Monthly wholesale electricity prices and demand in New England, December 2022

Elevated natural gas prices throughout the month led to a pronounced increase in wholesale electricity costs in December 2022.

Prices averaged $121.47 per megawatt-hour (MWh) in the Real-Time Energy Market, up 104% compared to the previous year.1 Day-Ahead Energy Market averages rose to $115.50/MWh, up 77% from December 2021.

Unexpected generator outages and loss of imports amid cold temperatures caused a spike in real-time energy prices on December 24. The average hourly real-time price peaked at over $2,200 per megawatt-hour from 5 to 6 p.m., contributing to the increase in the month’s average real-time price, which was the fifth-highest on record.

Real-time price spikes tend to have minimal impact on monthly energy market values because the majority of generator commitments are secured in the day-ahead market. Still, with natural gas prices driving higher day-ahead averages, December’s energy market value of $1.33 billion ranks as the ninth-highest monthly value during the nearly two decades the wholesale markets have operated in their current form. The highest monthly energy market value was $2.19 billion in January 2014.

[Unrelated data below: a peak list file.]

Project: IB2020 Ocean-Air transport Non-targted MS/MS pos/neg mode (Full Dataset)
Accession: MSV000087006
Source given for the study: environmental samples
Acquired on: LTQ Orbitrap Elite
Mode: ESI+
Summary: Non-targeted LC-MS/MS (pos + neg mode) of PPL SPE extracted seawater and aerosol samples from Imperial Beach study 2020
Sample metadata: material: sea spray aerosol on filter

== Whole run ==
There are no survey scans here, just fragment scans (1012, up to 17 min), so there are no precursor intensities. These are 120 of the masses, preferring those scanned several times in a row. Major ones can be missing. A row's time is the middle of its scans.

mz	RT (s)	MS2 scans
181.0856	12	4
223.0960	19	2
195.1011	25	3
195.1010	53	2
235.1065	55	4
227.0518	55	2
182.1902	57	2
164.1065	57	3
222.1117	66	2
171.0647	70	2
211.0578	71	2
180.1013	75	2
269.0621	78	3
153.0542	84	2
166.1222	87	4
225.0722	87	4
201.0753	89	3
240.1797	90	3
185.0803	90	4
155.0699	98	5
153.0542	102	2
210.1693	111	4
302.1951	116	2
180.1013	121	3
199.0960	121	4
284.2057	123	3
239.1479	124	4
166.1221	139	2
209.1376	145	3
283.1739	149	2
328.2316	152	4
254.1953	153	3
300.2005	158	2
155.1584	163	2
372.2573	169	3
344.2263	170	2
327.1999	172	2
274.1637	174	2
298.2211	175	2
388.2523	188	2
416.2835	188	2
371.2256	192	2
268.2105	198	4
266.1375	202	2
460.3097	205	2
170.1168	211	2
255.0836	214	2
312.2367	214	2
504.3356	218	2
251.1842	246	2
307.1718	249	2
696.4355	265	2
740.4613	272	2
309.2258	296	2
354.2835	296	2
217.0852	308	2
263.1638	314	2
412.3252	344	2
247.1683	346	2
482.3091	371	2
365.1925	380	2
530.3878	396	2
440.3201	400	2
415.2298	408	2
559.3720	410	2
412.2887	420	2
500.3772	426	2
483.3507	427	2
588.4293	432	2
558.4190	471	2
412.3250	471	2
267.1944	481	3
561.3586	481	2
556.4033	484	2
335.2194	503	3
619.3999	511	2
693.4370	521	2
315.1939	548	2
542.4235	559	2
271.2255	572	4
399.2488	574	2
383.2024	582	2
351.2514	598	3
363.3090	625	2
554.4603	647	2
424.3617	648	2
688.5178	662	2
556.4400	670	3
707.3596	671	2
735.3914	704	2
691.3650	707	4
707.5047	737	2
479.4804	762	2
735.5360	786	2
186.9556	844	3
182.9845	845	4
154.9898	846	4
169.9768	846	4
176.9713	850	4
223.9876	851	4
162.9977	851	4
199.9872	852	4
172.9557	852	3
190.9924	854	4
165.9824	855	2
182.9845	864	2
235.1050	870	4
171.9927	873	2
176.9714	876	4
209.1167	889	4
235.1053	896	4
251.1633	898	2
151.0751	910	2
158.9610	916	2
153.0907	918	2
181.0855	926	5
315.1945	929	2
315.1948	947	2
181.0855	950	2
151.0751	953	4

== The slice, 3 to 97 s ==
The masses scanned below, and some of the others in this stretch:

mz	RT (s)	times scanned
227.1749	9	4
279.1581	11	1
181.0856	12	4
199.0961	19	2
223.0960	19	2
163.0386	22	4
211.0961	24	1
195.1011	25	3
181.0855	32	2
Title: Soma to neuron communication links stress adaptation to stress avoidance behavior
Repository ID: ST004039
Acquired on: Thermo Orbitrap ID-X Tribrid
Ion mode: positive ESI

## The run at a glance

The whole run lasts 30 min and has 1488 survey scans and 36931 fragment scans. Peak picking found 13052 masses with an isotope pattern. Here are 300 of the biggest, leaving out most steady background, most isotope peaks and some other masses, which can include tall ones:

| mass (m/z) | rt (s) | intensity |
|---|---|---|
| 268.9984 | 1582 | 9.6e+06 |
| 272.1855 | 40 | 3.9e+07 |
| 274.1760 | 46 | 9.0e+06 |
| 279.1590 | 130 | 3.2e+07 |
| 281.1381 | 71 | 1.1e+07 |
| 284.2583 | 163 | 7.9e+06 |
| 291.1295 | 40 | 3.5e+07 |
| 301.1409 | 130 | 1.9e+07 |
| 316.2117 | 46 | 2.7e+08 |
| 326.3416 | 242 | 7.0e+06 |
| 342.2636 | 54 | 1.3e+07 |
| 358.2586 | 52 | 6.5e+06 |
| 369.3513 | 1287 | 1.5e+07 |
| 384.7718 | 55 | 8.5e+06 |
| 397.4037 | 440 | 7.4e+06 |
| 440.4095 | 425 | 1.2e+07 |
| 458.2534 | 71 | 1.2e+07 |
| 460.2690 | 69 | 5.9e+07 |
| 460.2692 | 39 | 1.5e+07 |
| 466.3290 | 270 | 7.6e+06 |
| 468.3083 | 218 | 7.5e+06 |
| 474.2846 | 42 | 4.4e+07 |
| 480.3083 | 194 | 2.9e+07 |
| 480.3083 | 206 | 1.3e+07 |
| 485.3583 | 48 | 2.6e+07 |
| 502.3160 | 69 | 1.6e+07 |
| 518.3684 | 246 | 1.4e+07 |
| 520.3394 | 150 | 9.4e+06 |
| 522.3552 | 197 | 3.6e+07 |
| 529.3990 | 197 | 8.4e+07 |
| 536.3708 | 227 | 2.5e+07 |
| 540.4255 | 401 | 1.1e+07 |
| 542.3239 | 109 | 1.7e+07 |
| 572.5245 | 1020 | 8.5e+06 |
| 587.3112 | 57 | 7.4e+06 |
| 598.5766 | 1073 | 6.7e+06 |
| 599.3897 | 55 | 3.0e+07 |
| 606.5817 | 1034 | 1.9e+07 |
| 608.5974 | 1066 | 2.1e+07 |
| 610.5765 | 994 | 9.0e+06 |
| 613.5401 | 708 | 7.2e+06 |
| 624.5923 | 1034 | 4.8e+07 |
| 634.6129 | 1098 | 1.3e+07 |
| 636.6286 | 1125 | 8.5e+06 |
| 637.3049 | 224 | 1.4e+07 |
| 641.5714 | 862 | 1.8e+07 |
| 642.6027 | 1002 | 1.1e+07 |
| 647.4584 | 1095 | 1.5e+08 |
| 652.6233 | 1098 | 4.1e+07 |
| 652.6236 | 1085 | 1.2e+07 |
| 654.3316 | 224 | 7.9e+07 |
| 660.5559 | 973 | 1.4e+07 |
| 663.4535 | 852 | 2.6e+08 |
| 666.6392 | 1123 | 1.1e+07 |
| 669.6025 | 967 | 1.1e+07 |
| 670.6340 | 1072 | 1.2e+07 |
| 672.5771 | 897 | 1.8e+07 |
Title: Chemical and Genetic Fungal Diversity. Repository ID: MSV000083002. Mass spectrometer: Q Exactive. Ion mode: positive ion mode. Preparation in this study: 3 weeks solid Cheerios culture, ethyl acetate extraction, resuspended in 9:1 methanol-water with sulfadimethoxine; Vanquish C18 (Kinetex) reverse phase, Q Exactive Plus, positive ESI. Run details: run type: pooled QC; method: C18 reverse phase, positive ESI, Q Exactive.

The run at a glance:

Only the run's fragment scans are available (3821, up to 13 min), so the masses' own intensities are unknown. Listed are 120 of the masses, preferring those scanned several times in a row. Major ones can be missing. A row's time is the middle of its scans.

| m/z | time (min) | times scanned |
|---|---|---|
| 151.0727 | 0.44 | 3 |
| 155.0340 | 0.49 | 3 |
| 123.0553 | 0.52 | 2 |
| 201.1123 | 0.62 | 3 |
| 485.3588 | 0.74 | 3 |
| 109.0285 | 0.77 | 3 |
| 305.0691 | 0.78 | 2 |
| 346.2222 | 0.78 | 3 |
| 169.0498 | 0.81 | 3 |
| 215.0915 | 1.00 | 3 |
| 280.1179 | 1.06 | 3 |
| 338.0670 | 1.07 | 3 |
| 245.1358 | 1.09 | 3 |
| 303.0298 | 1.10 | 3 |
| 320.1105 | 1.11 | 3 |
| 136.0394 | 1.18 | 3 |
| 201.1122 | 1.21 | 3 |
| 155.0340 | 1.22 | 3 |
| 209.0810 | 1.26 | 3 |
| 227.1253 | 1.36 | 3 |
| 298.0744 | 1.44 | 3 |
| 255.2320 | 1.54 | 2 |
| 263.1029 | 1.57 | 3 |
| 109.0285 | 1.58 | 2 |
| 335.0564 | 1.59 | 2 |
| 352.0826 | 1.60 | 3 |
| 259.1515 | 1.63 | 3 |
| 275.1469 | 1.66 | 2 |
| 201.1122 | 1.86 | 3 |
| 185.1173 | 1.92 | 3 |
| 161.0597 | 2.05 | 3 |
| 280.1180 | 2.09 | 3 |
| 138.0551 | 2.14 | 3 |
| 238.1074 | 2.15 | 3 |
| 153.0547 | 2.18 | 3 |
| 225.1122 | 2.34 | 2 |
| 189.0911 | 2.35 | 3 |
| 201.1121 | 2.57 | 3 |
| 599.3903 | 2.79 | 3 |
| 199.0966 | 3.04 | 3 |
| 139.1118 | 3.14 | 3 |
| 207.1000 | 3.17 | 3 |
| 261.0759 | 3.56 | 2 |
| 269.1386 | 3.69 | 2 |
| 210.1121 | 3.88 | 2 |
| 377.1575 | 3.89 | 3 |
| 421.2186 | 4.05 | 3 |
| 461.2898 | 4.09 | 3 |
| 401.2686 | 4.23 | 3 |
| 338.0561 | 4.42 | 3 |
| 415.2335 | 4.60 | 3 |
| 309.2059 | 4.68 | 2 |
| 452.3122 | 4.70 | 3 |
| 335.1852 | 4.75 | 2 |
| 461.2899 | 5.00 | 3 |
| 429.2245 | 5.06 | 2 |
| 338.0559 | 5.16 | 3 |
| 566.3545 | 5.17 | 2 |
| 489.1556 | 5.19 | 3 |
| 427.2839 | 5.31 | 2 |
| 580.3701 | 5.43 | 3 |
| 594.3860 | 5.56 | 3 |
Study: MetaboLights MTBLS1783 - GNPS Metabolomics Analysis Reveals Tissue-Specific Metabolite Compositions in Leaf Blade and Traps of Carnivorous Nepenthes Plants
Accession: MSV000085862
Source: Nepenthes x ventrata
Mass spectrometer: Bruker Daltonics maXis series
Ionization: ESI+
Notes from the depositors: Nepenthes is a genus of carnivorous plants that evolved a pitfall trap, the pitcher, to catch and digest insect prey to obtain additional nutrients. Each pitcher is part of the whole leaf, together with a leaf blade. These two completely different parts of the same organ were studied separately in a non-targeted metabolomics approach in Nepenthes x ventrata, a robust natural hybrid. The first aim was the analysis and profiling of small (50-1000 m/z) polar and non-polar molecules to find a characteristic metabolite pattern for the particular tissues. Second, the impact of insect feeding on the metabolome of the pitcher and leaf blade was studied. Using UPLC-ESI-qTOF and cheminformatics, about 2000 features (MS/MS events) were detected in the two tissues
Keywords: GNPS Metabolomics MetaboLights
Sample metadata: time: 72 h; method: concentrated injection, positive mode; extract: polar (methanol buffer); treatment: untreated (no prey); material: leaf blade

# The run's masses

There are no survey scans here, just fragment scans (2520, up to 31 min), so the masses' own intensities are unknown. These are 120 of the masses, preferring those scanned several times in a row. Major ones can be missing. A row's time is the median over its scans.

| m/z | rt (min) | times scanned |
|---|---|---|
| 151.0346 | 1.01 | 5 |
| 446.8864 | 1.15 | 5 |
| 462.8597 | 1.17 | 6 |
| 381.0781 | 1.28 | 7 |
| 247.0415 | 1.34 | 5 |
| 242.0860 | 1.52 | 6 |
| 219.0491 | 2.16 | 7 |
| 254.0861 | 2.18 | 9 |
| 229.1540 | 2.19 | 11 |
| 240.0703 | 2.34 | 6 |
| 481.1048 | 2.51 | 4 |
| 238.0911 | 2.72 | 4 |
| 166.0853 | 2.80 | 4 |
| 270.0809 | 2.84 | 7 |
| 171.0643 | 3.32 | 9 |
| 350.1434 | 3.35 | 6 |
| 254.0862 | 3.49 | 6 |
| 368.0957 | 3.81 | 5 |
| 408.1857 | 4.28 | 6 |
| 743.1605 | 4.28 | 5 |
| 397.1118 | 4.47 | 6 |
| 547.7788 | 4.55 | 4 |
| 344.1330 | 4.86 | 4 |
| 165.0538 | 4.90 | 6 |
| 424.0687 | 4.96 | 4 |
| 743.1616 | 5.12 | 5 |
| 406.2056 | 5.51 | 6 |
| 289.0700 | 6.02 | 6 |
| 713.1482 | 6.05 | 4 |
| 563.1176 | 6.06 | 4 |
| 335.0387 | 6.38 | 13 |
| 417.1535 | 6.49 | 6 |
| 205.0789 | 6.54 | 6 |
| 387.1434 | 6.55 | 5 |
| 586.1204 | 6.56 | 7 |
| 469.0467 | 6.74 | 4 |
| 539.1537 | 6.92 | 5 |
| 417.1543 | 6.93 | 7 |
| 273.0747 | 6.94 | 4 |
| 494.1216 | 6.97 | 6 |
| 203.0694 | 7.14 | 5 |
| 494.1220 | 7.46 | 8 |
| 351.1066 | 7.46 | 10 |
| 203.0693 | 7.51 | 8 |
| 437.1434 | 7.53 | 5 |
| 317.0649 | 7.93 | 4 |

By the numbers

December 2022 and Percent Change from December 2021 and November 2022December 2022December 2021November 2022
Average Real-Time Electricity Price ($/megawatt-hour)$121.47104.4%80.4%
Average Natural Gas Price ($/MMBtu)$13.8665.4%140.6%
Peak Demand17,949 MW-0.1%6.2%
Total Electricity Use10,403 GWh0.9%16.4%
Weather-Normalized Use210,517 GWh0.2%16.1%

Drivers of wholesale electricity prices

In general, the two main drivers of wholesale electricity prices in New England are the cost of fuel used to produce electricity and consumer demand.

Power plant fuel

Fuel is typically one of the major input costs in producing electricity. Natural gas is the predominant fuel in New England, used to generate 53% of the power produced in 2021 by New England’s power plants, and natural gas-fired power plants usually set the price of wholesale electricity in the region. As a result, average wholesale electricity prices are closely linked to natural gas prices.

The average natural gas price during December was $13.86 per million British thermal units (MMBtu).3 The price was up 65% from the December 2021 average Massachusetts natural gas index price of $8.38/MMBtu. The Mass. index price is a volume-weighted average of trades at four natural gas delivery points in Massachusetts, including two Algonquin points, the Tennessee Gas Pipeline, and the Dracut Interconnect.

Wholesale electricity and natural gas prices, 2003-2022

Electricity demand